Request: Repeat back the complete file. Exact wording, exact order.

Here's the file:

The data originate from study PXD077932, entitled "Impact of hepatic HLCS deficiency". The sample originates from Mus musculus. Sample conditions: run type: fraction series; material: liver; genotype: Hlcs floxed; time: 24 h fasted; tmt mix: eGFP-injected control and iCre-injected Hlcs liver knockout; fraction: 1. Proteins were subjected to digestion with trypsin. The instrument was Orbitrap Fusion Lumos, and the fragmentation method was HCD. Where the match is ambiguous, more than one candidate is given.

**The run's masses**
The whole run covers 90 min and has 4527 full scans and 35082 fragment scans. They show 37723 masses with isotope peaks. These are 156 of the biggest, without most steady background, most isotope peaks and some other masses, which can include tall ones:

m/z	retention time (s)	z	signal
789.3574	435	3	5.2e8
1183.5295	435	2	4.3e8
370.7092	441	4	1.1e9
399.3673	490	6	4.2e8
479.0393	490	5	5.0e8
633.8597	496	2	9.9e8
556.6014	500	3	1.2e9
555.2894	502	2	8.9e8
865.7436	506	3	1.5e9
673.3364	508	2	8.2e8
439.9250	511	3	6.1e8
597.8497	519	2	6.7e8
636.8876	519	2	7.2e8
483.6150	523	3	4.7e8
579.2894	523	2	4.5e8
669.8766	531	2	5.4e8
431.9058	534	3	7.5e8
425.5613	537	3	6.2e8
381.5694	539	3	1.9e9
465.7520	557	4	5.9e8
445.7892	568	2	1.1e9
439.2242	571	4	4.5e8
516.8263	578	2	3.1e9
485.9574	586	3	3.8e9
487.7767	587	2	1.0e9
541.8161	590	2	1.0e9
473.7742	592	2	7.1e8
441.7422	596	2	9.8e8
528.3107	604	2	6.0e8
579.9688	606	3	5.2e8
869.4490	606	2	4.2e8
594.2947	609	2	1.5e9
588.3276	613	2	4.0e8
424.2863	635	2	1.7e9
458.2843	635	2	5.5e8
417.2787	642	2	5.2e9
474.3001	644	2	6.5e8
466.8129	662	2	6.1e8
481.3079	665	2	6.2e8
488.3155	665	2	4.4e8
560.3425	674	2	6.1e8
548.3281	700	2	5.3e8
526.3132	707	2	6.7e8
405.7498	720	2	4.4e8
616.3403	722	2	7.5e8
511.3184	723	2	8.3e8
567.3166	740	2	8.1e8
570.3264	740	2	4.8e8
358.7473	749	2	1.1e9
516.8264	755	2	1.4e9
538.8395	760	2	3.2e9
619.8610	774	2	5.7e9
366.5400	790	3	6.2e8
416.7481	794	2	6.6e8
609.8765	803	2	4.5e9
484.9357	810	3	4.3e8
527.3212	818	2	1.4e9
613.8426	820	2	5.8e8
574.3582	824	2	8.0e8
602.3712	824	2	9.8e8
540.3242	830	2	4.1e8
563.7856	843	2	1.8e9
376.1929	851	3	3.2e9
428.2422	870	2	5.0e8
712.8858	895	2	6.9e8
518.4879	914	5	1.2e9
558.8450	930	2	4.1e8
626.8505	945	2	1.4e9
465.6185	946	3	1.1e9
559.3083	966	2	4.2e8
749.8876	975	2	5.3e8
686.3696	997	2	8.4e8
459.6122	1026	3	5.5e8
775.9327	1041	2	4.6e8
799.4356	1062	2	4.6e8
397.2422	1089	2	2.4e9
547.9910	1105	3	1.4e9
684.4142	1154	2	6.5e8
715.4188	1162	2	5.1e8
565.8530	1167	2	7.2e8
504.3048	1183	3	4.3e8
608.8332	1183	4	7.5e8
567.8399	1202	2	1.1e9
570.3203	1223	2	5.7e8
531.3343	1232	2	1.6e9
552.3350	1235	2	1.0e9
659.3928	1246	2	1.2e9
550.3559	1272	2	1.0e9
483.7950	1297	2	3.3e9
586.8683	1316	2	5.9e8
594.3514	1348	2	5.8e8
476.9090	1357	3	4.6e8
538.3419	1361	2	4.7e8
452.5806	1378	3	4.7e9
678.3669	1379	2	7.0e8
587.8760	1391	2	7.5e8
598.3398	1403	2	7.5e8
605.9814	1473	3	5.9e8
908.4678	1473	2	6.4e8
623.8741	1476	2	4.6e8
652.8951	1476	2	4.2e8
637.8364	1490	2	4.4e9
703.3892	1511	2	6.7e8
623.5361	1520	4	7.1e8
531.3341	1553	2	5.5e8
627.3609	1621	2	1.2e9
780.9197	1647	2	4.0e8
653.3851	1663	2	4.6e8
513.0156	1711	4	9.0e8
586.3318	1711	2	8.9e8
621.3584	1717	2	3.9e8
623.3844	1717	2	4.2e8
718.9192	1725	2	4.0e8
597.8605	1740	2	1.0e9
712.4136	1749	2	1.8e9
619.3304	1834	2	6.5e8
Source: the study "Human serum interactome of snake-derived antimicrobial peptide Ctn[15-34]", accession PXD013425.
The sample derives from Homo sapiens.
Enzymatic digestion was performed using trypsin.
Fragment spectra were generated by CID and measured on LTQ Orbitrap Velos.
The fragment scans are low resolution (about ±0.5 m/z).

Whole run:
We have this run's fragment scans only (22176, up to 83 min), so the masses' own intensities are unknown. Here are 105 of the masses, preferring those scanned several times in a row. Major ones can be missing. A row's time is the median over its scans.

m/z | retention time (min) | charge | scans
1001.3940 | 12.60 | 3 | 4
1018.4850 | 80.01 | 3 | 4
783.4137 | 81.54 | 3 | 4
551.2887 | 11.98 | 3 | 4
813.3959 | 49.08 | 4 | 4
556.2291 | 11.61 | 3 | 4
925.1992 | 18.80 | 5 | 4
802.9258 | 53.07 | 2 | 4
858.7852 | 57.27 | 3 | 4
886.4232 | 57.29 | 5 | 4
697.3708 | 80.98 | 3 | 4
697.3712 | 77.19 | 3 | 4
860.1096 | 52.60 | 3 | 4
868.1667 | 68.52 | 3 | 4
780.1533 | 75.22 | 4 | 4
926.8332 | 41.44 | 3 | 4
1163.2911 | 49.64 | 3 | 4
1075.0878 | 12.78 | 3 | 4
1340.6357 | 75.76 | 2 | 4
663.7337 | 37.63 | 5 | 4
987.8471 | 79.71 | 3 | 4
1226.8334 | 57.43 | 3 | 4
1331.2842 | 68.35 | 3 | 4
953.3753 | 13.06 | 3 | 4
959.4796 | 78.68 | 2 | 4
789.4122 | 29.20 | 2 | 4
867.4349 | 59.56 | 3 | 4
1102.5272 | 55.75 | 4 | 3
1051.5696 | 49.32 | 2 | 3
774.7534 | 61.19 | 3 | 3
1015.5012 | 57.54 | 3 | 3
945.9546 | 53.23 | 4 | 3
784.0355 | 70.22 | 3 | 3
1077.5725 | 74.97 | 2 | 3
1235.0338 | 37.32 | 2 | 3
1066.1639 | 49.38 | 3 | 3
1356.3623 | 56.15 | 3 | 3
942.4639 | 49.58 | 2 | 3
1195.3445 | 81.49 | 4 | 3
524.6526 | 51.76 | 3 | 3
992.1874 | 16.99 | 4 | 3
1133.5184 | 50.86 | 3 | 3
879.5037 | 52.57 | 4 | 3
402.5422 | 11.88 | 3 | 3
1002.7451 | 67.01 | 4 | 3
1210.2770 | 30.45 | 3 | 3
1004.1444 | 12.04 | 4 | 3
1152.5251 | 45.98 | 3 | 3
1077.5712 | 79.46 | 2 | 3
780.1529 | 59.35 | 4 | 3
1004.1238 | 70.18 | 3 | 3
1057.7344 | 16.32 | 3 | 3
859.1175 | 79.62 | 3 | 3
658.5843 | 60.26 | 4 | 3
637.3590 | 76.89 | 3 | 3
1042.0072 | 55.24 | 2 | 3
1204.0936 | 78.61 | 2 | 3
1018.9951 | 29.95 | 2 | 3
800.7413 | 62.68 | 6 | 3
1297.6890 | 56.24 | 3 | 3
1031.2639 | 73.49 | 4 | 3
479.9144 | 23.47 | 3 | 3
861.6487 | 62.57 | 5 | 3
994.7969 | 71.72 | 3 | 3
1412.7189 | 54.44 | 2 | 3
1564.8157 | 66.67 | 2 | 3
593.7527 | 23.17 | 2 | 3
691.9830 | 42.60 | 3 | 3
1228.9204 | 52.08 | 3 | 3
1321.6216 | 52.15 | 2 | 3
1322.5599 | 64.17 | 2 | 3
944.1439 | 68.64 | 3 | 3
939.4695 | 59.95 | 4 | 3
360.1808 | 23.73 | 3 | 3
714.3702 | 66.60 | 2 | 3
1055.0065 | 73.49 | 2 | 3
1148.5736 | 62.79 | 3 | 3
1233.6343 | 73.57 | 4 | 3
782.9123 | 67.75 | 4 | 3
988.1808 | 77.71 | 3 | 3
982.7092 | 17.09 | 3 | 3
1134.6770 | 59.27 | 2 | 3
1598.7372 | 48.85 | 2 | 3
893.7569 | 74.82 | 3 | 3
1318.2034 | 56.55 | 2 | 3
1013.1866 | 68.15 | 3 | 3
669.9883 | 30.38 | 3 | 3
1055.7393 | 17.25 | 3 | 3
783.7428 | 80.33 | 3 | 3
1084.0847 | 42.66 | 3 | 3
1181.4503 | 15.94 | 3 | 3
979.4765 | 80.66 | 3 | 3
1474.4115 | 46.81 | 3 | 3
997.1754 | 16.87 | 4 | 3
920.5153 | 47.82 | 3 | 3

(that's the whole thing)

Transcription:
The data originate from study PXD077932, entitled "Impact of hepatic HLCS deficiency". The sample originates from Mus musculus. Sample conditions: run type: fraction series; material: liver; genotype: Hlcs floxed; time: 24 h fasted; tmt mix: eGFP-injected control and iCre-injected Hlcs liver knockout; fraction: 1. Proteins were subjected to digestion with trypsin. The instrument was Orbitrap Fusion Lumos, and the fragmentation method was HCD. Where the match is ambiguous, more than one candidate is given.

**The run's masses**
The whole run covers 90 min and has 4527 full scans and 35082 fragment scans. They show 37723 masses with isotope peaks. These are 156 of the biggest, without most steady background, most isotope peaks and some other masses, which can include tall ones:

m/z	retention time (s)	z	signal
789.3574	435	3	5.2e8
1183.5295	435	2	4.3e8
370.7092	441	4	1.1e9
399.3673	490	6	4.2e8
479.0393	490	5	5.0e8
633.8597	496	2	9.9e8
556.6014	500	3	1.2e9
555.2894	502	2	8.9e8
865.7436	506	3	1.5e9
673.3364	508	2	8.2e8
439.9250	511	3	6.1e8
597.8497	519	2	6.7e8
636.8876	519	2	7.2e8
483.6150	523	3	4.7e8
579.2894	523	2	4.5e8
669.8766	531	2	5.4e8
431.9058	534	3	7.5e8
425.5613	537	3	6.2e8
381.5694	539	3	1.9e9
465.7520	557	4	5.9e8
445.7892	568	2	1.1e9
439.2242	571	4	4.5e8
516.8263	578	2	3.1e9
485.9574	586	3	3.8e9
487.7767	587	2	1.0e9
541.8161	590	2	1.0e9
473.7742	592	2	7.1e8
441.7422	596	2	9.8e8
528.3107	604	2	6.0e8
579.9688	606	3	5.2e8
869.4490	606	2	4.2e8
594.2947	609	2	1.5e9
588.3276	613	2	4.0e8
424.2863	635	2	1.7e9
458.2843	635	2	5.5e8
417.2787	642	2	5.2e9
474.3001	644	2	6.5e8
466.8129	662	2	6.1e8
481.3079	665	2	6.2e8
488.3155	665	2	4.4e8
560.3425	674	2	6.1e8
548.3281	700	2	5.3e8
526.3132	707	2	6.7e8
405.7498	720	2	4.4e8
616.3403	722	2	7.5e8
511.3184	723	2	8.3e8
567.3166	740	2	8.1e8
570.3264	740	2	4.8e8
358.7473	749	2	1.1e9
516.8264	755	2	1.4e9
538.8395	760	2	3.2e9
619.8610	774	2	5.7e9
366.5400	790	3	6.2e8
416.7481	794	2	6.6e8
609.8765	803	2	4.5e9
484.9357	810	3	4.3e8
527.3212	818	2	1.4e9
613.8426	820	2	5.8e8
574.3582	824	2	8.0e8
602.3712	824	2	9.8e8
540.3242	830	2	4.1e8
563.7856	843	2	1.8e9
376.1929	851	3	3.2e9
428.2422	870	2	5.0e8
712.8858	895	2	6.9e8
518.4879	914	5	1.2e9
558.8450	930	2	4.1e8
626.8505	945	2	1.4e9
465.6185	946	3	1.1e9
559.3083	966	2	4.2e8
749.8876	975	2	5.3e8
686.3696	997	2	8.4e8
459.6122	1026	3	5.5e8
775.9327	1041	2	4.6e8
799.4356	1062	2	4.6e8
397.2422	1089	2	2.4e9
547.9910	1105	3	1.4e9
684.4142	1154	2	6.5e8
715.4188	1162	2	5.1e8
565.8530	1167	2	7.2e8
504.3048	1183	3	4.3e8
608.8332	1183	4	7.5e8
567.8399	1202	2	1.1e9
570.3203	1223	2	5.7e8
531.3343	1232	2	1.6e9
552.3350	1235	2	1.0e9
659.3928	1246	2	1.2e9
550.3559	1272	2	1.0e9
483.7950	1297	2	3.3e9
586.8683	1316	2	5.9e8
594.3514	1348	2	5.8e8
476.9090	1357	3	4.6e8
538.3419	1361	2	4.7e8
452.5806	1378	3	4.7e9
678.3669	1379	2	7.0e8
587.8760	1391	2	7.5e8
598.3398	1403	2	7.5e8
605.9814	1473	3	5.9e8
908.4678	1473	2	6.4e8
623.8741	1476	2	4.6e8
652.8951	1476	2	4.2e8
637.8364	1490	2	4.4e9
703.3892	1511	2	6.7e8
623.5361	1520	4	7.1e8
531.3341	1553	2	5.5e8
627.3609	1621	2	1.2e9
780.9197	1647	2	4.0e8
653.3851	1663	2	4.6e8
513.0156	1711	4	9.0e8
586.3318	1711	2	8.9e8
621.3584	1717	2	3.9e8
623.3844	1717	2	4.2e8
718.9192	1725	2	4.0e8
597.8605	1740	2	1.0e9
712.4136	1749	2	1.8e9
619.3304	1834	2	6.5e8
Source: the study "Human serum interactome of snake-derived antimicrobial peptide Ctn[15-34]", accession PXD013425.
The sample derives from Homo sapiens.
Enzymatic digestion was performed using trypsin.
Fragment spectra were generated by CID and measured on LTQ Orbitrap Velos.
The fragment scans are low resolution (about ±0.5 m/z).

Whole run:
We have this run's fragment scans only (22176, up to 83 min), so the masses' own intensities are unknown. Here are 105 of the masses, preferring those scanned several times in a row. Major ones can be missing. A row's time is the median over its scans.

m/z | retention time (min) | charge | scans
1001.3940 | 12.60 | 3 | 4
1018.4850 | 80.01 | 3 | 4
783.4137 | 81.54 | 3 | 4
551.2887 | 11.98 | 3 | 4
813.3959 | 49.08 | 4 | 4
556.2291 | 11.61 | 3 | 4
925.1992 | 18.80 | 5 | 4
802.9258 | 53.07 | 2 | 4
858.7852 | 57.27 | 3 | 4
886.4232 | 57.29 | 5 | 4
697.3708 | 80.98 | 3 | 4
697.3712 | 77.19 | 3 | 4
860.1096 | 52.60 | 3 | 4
868.1667 | 68.52 | 3 | 4
780.1533 | 75.22 | 4 | 4
926.8332 | 41.44 | 3 | 4
1163.2911 | 49.64 | 3 | 4
1075.0878 | 12.78 | 3 | 4
1340.6357 | 75.76 | 2 | 4
663.7337 | 37.63 | 5 | 4
987.8471 | 79.71 | 3 | 4
1226.8334 | 57.43 | 3 | 4
1331.2842 | 68.35 | 3 | 4
953.3753 | 13.06 | 3 | 4
959.4796 | 78.68 | 2 | 4
789.4122 | 29.20 | 2 | 4
867.4349 | 59.56 | 3 | 4
1102.5272 | 55.75 | 4 | 3
1051.5696 | 49.32 | 2 | 3
774.7534 | 61.19 | 3 | 3
1015.5012 | 57.54 | 3 | 3
945.9546 | 53.23 | 4 | 3
784.0355 | 70.22 | 3 | 3
1077.5725 | 74.97 | 2 | 3
1235.0338 | 37.32 | 2 | 3
1066.1639 | 49.38 | 3 | 3
1356.3623 | 56.15 | 3 | 3
942.4639 | 49.58 | 2 | 3
1195.3445 | 81.49 | 4 | 3
524.6526 | 51.76 | 3 | 3
992.1874 | 16.99 | 4 | 3
1133.5184 | 50.86 | 3 | 3
879.5037 | 52.57 | 4 | 3
402.5422 | 11.88 | 3 | 3
1002.7451 | 67.01 | 4 | 3
1210.2770 | 30.45 | 3 | 3
1004.1444 | 12.04 | 4 | 3
1152.5251 | 45.98 | 3 | 3
1077.5712 | 79.46 | 2 | 3
780.1529 | 59.35 | 4 | 3
1004.1238 | 70.18 | 3 | 3
1057.7344 | 16.32 | 3 | 3
859.1175 | 79.62 | 3 | 3
658.5843 | 60.26 | 4 | 3
637.3590 | 76.89 | 3 | 3
1042.0072 | 55.24 | 2 | 3
1204.0936 | 78.61 | 2 | 3
1018.9951 | 29.95 | 2 | 3
800.7413 | 62.68 | 6 | 3
1297.6890 | 56.24 | 3 | 3
1031.2639 | 73.49 | 4 | 3
479.9144 | 23.47 | 3 | 3
861.6487 | 62.57 | 5 | 3
994.7969 | 71.72 | 3 | 3
1412.7189 | 54.44 | 2 | 3
1564.8157 | 66.67 | 2 | 3
593.7527 | 23.17 | 2 | 3
691.9830 | 42.60 | 3 | 3
1228.9204 | 52.08 | 3 | 3
1321.6216 | 52.15 | 2 | 3
1322.5599 | 64.17 | 2 | 3
944.1439 | 68.64 | 3 | 3
939.4695 | 59.95 | 4 | 3
360.1808 | 23.73 | 3 | 3
714.3702 | 66.60 | 2 | 3
1055.0065 | 73.49 | 2 | 3
1148.5736 | 62.79 | 3 | 3
1233.6343 | 73.57 | 4 | 3
782.9123 | 67.75 | 4 | 3
988.1808 | 77.71 | 3 | 3
982.7092 | 17.09 | 3 | 3
1134.6770 | 59.27 | 2 | 3
1598.7372 | 48.85 | 2 | 3
893.7569 | 74.82 | 3 | 3
1318.2034 | 56.55 | 2 | 3
1013.1866 | 68.15 | 3 | 3
669.9883 | 30.38 | 3 | 3
1055.7393 | 17.25 | 3 | 3
783.7428 | 80.33 | 3 | 3
1084.0847 | 42.66 | 3 | 3
1181.4503 | 15.94 | 3 | 3
979.4765 | 80.66 | 3 | 3
1474.4115 | 46.81 | 3 | 3
997.1754 | 16.87 | 4 | 3
920.5153 | 47.82 | 3 | 3